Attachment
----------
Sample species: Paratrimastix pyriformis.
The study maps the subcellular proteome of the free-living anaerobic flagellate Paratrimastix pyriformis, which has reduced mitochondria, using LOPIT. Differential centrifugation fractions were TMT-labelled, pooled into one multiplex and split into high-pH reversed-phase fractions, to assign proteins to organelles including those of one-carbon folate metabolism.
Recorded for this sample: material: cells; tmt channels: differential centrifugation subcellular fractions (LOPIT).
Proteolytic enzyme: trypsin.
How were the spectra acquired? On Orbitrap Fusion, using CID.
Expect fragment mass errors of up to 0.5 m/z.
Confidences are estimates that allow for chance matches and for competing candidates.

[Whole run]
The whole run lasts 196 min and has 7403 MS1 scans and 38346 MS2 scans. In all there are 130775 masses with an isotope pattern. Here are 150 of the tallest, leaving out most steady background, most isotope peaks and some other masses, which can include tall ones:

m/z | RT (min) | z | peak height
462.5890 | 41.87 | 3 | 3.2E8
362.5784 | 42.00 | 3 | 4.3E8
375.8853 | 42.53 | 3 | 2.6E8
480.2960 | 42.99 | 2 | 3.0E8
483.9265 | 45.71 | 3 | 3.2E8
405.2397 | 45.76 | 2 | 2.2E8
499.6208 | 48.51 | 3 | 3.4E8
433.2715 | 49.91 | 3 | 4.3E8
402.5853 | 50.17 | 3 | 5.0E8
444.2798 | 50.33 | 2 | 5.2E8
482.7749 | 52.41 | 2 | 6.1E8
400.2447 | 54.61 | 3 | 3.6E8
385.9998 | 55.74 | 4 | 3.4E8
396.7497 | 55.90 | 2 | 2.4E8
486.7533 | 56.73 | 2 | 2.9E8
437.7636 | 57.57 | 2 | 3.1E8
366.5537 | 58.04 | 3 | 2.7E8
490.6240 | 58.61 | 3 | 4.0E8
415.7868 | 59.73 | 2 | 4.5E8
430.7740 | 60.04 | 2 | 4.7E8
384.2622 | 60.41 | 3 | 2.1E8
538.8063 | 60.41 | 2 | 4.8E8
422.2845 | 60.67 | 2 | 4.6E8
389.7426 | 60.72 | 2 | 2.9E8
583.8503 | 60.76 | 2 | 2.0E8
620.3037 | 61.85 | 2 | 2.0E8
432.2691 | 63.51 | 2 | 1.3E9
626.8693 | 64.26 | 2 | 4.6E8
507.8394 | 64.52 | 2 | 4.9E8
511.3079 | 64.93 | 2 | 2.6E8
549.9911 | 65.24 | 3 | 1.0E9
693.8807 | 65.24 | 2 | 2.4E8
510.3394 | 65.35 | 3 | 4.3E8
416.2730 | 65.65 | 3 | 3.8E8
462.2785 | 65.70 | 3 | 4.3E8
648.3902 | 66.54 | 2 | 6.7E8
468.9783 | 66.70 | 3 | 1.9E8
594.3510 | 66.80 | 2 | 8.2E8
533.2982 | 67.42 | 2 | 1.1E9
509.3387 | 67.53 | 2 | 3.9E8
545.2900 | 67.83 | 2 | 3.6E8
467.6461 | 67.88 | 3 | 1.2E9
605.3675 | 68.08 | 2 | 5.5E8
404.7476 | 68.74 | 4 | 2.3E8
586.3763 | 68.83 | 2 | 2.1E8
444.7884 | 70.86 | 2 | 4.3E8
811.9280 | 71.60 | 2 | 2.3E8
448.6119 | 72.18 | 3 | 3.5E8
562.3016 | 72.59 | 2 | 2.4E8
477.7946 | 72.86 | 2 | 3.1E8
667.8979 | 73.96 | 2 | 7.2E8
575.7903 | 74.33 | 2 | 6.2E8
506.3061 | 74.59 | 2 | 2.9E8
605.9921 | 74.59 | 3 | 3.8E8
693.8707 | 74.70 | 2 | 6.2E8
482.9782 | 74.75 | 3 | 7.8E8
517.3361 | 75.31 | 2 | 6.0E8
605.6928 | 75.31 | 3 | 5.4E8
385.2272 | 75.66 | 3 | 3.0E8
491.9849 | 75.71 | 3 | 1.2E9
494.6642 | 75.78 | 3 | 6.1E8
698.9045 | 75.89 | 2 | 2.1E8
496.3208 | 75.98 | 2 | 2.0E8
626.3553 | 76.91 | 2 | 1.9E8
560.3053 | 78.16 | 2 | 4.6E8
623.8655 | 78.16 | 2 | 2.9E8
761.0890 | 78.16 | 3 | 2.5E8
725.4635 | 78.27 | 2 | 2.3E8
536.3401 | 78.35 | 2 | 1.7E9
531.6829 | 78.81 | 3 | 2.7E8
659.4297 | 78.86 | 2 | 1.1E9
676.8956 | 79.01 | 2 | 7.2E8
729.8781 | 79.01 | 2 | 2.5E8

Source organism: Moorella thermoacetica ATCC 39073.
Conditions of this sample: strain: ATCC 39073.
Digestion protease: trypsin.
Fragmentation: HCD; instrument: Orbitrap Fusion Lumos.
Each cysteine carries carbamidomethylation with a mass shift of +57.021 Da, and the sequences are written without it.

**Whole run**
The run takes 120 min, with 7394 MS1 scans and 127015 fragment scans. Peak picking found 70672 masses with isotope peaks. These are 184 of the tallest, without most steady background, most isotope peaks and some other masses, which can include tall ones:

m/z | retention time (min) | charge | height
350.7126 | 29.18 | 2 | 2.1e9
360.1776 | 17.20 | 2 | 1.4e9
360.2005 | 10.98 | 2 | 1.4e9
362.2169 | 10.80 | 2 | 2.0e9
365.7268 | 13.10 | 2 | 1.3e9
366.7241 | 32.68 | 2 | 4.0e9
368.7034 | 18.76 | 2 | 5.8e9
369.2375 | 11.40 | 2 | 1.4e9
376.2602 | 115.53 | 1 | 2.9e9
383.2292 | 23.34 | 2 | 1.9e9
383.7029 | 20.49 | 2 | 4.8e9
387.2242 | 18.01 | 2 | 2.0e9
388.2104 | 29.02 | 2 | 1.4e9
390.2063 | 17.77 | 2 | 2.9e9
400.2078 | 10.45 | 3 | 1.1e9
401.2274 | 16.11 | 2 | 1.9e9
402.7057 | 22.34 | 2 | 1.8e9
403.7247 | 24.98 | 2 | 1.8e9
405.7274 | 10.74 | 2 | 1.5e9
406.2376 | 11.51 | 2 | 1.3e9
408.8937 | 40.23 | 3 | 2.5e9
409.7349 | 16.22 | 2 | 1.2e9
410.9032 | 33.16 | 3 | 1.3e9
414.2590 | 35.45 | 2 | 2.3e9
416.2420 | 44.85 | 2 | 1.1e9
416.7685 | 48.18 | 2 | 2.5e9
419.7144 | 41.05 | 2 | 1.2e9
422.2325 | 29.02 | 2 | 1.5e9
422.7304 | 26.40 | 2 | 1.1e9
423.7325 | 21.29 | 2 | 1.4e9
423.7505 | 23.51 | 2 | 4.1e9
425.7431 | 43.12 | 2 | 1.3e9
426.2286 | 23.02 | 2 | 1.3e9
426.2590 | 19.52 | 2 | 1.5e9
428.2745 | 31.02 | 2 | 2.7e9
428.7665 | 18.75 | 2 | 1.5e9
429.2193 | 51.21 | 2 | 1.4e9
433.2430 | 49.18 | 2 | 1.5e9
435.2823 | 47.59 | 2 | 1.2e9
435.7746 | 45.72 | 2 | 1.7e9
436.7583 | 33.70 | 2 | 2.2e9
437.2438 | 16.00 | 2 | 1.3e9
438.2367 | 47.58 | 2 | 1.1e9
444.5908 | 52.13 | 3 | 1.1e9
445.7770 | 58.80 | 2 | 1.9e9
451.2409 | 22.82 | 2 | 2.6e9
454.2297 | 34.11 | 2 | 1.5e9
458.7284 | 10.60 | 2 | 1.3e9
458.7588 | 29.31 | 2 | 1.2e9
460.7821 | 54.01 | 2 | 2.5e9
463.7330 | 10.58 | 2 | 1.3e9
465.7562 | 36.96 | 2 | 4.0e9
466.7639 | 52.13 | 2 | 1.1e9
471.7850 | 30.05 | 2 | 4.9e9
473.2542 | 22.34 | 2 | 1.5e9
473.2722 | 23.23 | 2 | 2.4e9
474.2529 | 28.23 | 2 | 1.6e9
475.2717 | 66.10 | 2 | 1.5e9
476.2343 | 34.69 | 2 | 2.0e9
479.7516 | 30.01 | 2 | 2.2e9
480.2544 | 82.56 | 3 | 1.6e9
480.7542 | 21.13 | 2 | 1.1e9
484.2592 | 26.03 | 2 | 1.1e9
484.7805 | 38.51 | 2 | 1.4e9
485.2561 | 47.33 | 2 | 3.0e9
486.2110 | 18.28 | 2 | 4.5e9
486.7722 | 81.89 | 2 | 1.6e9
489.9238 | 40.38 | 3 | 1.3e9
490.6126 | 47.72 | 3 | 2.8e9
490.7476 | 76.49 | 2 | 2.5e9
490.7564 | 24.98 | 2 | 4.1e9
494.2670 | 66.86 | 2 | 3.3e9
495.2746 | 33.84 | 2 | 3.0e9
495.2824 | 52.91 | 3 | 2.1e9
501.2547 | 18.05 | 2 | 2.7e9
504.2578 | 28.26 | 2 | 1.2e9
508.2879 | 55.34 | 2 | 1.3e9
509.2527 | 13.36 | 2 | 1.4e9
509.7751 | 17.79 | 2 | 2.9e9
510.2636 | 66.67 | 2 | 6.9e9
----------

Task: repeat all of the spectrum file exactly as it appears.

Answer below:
Sample species: Paratrimastix pyriformis.
The study maps the subcellular proteome of the free-living anaerobic flagellate Paratrimastix pyriformis, which has reduced mitochondria, using LOPIT. Differential centrifugation fractions were TMT-labelled, pooled into one multiplex and split into high-pH reversed-phase fractions, to assign proteins to organelles including those of one-carbon folate metabolism.
Recorded for this sample: material: cells; tmt channels: differential centrifugation subcellular fractions (LOPIT).
Proteolytic enzyme: trypsin.
How were the spectra acquired? On Orbitrap Fusion, using CID.
Expect fragment mass errors of up to 0.5 m/z.
Confidences are estimates that allow for chance matches and for competing candidates.

[Whole run]
The whole run lasts 196 min and has 7403 MS1 scans and 38346 MS2 scans. In all there are 130775 masses with an isotope pattern. Here are 150 of the tallest, leaving out most steady background, most isotope peaks and some other masses, which can include tall ones:

m/z | RT (min) | z | peak height
462.5890 | 41.87 | 3 | 3.2E8
362.5784 | 42.00 | 3 | 4.3E8
375.8853 | 42.53 | 3 | 2.6E8
480.2960 | 42.99 | 2 | 3.0E8
483.9265 | 45.71 | 3 | 3.2E8
405.2397 | 45.76 | 2 | 2.2E8
499.6208 | 48.51 | 3 | 3.4E8
433.2715 | 49.91 | 3 | 4.3E8
402.5853 | 50.17 | 3 | 5.0E8
444.2798 | 50.33 | 2 | 5.2E8
482.7749 | 52.41 | 2 | 6.1E8
400.2447 | 54.61 | 3 | 3.6E8
385.9998 | 55.74 | 4 | 3.4E8
396.7497 | 55.90 | 2 | 2.4E8
486.7533 | 56.73 | 2 | 2.9E8
437.7636 | 57.57 | 2 | 3.1E8
366.5537 | 58.04 | 3 | 2.7E8
490.6240 | 58.61 | 3 | 4.0E8
415.7868 | 59.73 | 2 | 4.5E8
430.7740 | 60.04 | 2 | 4.7E8
384.2622 | 60.41 | 3 | 2.1E8
538.8063 | 60.41 | 2 | 4.8E8
422.2845 | 60.67 | 2 | 4.6E8
389.7426 | 60.72 | 2 | 2.9E8
583.8503 | 60.76 | 2 | 2.0E8
620.3037 | 61.85 | 2 | 2.0E8
432.2691 | 63.51 | 2 | 1.3E9
626.8693 | 64.26 | 2 | 4.6E8
507.8394 | 64.52 | 2 | 4.9E8
511.3079 | 64.93 | 2 | 2.6E8
549.9911 | 65.24 | 3 | 1.0E9
693.8807 | 65.24 | 2 | 2.4E8
510.3394 | 65.35 | 3 | 4.3E8
416.2730 | 65.65 | 3 | 3.8E8
462.2785 | 65.70 | 3 | 4.3E8
648.3902 | 66.54 | 2 | 6.7E8
468.9783 | 66.70 | 3 | 1.9E8
594.3510 | 66.80 | 2 | 8.2E8
533.2982 | 67.42 | 2 | 1.1E9
509.3387 | 67.53 | 2 | 3.9E8
545.2900 | 67.83 | 2 | 3.6E8
467.6461 | 67.88 | 3 | 1.2E9
605.3675 | 68.08 | 2 | 5.5E8
404.7476 | 68.74 | 4 | 2.3E8
586.3763 | 68.83 | 2 | 2.1E8
444.7884 | 70.86 | 2 | 4.3E8
811.9280 | 71.60 | 2 | 2.3E8
448.6119 | 72.18 | 3 | 3.5E8
562.3016 | 72.59 | 2 | 2.4E8
477.7946 | 72.86 | 2 | 3.1E8
667.8979 | 73.96 | 2 | 7.2E8
575.7903 | 74.33 | 2 | 6.2E8
506.3061 | 74.59 | 2 | 2.9E8
605.9921 | 74.59 | 3 | 3.8E8
693.8707 | 74.70 | 2 | 6.2E8
482.9782 | 74.75 | 3 | 7.8E8
517.3361 | 75.31 | 2 | 6.0E8
605.6928 | 75.31 | 3 | 5.4E8
385.2272 | 75.66 | 3 | 3.0E8
491.9849 | 75.71 | 3 | 1.2E9
494.6642 | 75.78 | 3 | 6.1E8
698.9045 | 75.89 | 2 | 2.1E8
496.3208 | 75.98 | 2 | 2.0E8
626.3553 | 76.91 | 2 | 1.9E8
560.3053 | 78.16 | 2 | 4.6E8
623.8655 | 78.16 | 2 | 2.9E8
761.0890 | 78.16 | 3 | 2.5E8
725.4635 | 78.27 | 2 | 2.3E8
536.3401 | 78.35 | 2 | 1.7E9
531.6829 | 78.81 | 3 | 2.7E8
659.4297 | 78.86 | 2 | 1.1E9
676.8956 | 79.01 | 2 | 7.2E8
729.8781 | 79.01 | 2 | 2.5E8

Source organism: Moorella thermoacetica ATCC 39073.
Conditions of this sample: strain: ATCC 39073.
Digestion protease: trypsin.
Fragmentation: HCD; instrument: Orbitrap Fusion Lumos.
Each cysteine carries carbamidomethylation with a mass shift of +57.021 Da, and the sequences are written without it.

**Whole run**
The run takes 120 min, with 7394 MS1 scans and 127015 fragment scans. Peak picking found 70672 masses with isotope peaks. These are 184 of the tallest, without most steady background, most isotope peaks and some other masses, which can include tall ones:

m/z | retention time (min) | charge | height
350.7126 | 29.18 | 2 | 2.1e9
360.1776 | 17.20 | 2 | 1.4e9
360.2005 | 10.98 | 2 | 1.4e9
362.2169 | 10.80 | 2 | 2.0e9
365.7268 | 13.10 | 2 | 1.3e9
366.7241 | 32.68 | 2 | 4.0e9
368.7034 | 18.76 | 2 | 5.8e9
369.2375 | 11.40 | 2 | 1.4e9
376.2602 | 115.53 | 1 | 2.9e9
383.2292 | 23.34 | 2 | 1.9e9
383.7029 | 20.49 | 2 | 4.8e9
387.2242 | 18.01 | 2 | 2.0e9
388.2104 | 29.02 | 2 | 1.4e9
390.2063 | 17.77 | 2 | 2.9e9
400.2078 | 10.45 | 3 | 1.1e9
401.2274 | 16.11 | 2 | 1.9e9
402.7057 | 22.34 | 2 | 1.8e9
403.7247 | 24.98 | 2 | 1.8e9
405.7274 | 10.74 | 2 | 1.5e9
406.2376 | 11.51 | 2 | 1.3e9
408.8937 | 40.23 | 3 | 2.5e9
409.7349 | 16.22 | 2 | 1.2e9
410.9032 | 33.16 | 3 | 1.3e9
414.2590 | 35.45 | 2 | 2.3e9
416.2420 | 44.85 | 2 | 1.1e9
416.7685 | 48.18 | 2 | 2.5e9
419.7144 | 41.05 | 2 | 1.2e9
422.2325 | 29.02 | 2 | 1.5e9
422.7304 | 26.40 | 2 | 1.1e9
423.7325 | 21.29 | 2 | 1.4e9
423.7505 | 23.51 | 2 | 4.1e9
425.7431 | 43.12 | 2 | 1.3e9
426.2286 | 23.02 | 2 | 1.3e9
426.2590 | 19.52 | 2 | 1.5e9
428.2745 | 31.02 | 2 | 2.7e9
428.7665 | 18.75 | 2 | 1.5e9
429.2193 | 51.21 | 2 | 1.4e9
433.2430 | 49.18 | 2 | 1.5e9
435.2823 | 47.59 | 2 | 1.2e9
435.7746 | 45.72 | 2 | 1.7e9
436.7583 | 33.70 | 2 | 2.2e9
437.2438 | 16.00 | 2 | 1.3e9
438.2367 | 47.58 | 2 | 1.1e9
444.5908 | 52.13 | 3 | 1.1e9
445.7770 | 58.80 | 2 | 1.9e9
451.2409 | 22.82 | 2 | 2.6e9
454.2297 | 34.11 | 2 | 1.5e9
458.7284 | 10.60 | 2 | 1.3e9
458.7588 | 29.31 | 2 | 1.2e9
460.7821 | 54.01 | 2 | 2.5e9
463.7330 | 10.58 | 2 | 1.3e9
465.7562 | 36.96 | 2 | 4.0e9
466.7639 | 52.13 | 2 | 1.1e9
471.7850 | 30.05 | 2 | 4.9e9
473.2542 | 22.34 | 2 | 1.5e9
473.2722 | 23.23 | 2 | 2.4e9
474.2529 | 28.23 | 2 | 1.6e9
475.2717 | 66.10 | 2 | 1.5e9
476.2343 | 34.69 | 2 | 2.0e9
479.7516 | 30.01 | 2 | 2.2e9
480.2544 | 82.56 | 3 | 1.6e9
480.7542 | 21.13 | 2 | 1.1e9
484.2592 | 26.03 | 2 | 1.1e9
484.7805 | 38.51 | 2 | 1.4e9
485.2561 | 47.33 | 2 | 3.0e9
486.2110 | 18.28 | 2 | 4.5e9
486.7722 | 81.89 | 2 | 1.6e9
489.9238 | 40.38 | 3 | 1.3e9
490.6126 | 47.72 | 3 | 2.8e9
490.7476 | 76.49 | 2 | 2.5e9
490.7564 | 24.98 | 2 | 4.1e9
494.2670 | 66.86 | 2 | 3.3e9
495.2746 | 33.84 | 2 | 3.0e9
495.2824 | 52.91 | 3 | 2.1e9
501.2547 | 18.05 | 2 | 2.7e9
504.2578 | 28.26 | 2 | 1.2e9
508.2879 | 55.34 | 2 | 1.3e9
509.2527 | 13.36 | 2 | 1.4e9
509.7751 | 17.79 | 2 | 2.9e9
510.2636 | 66.67 | 2 | 6.9e9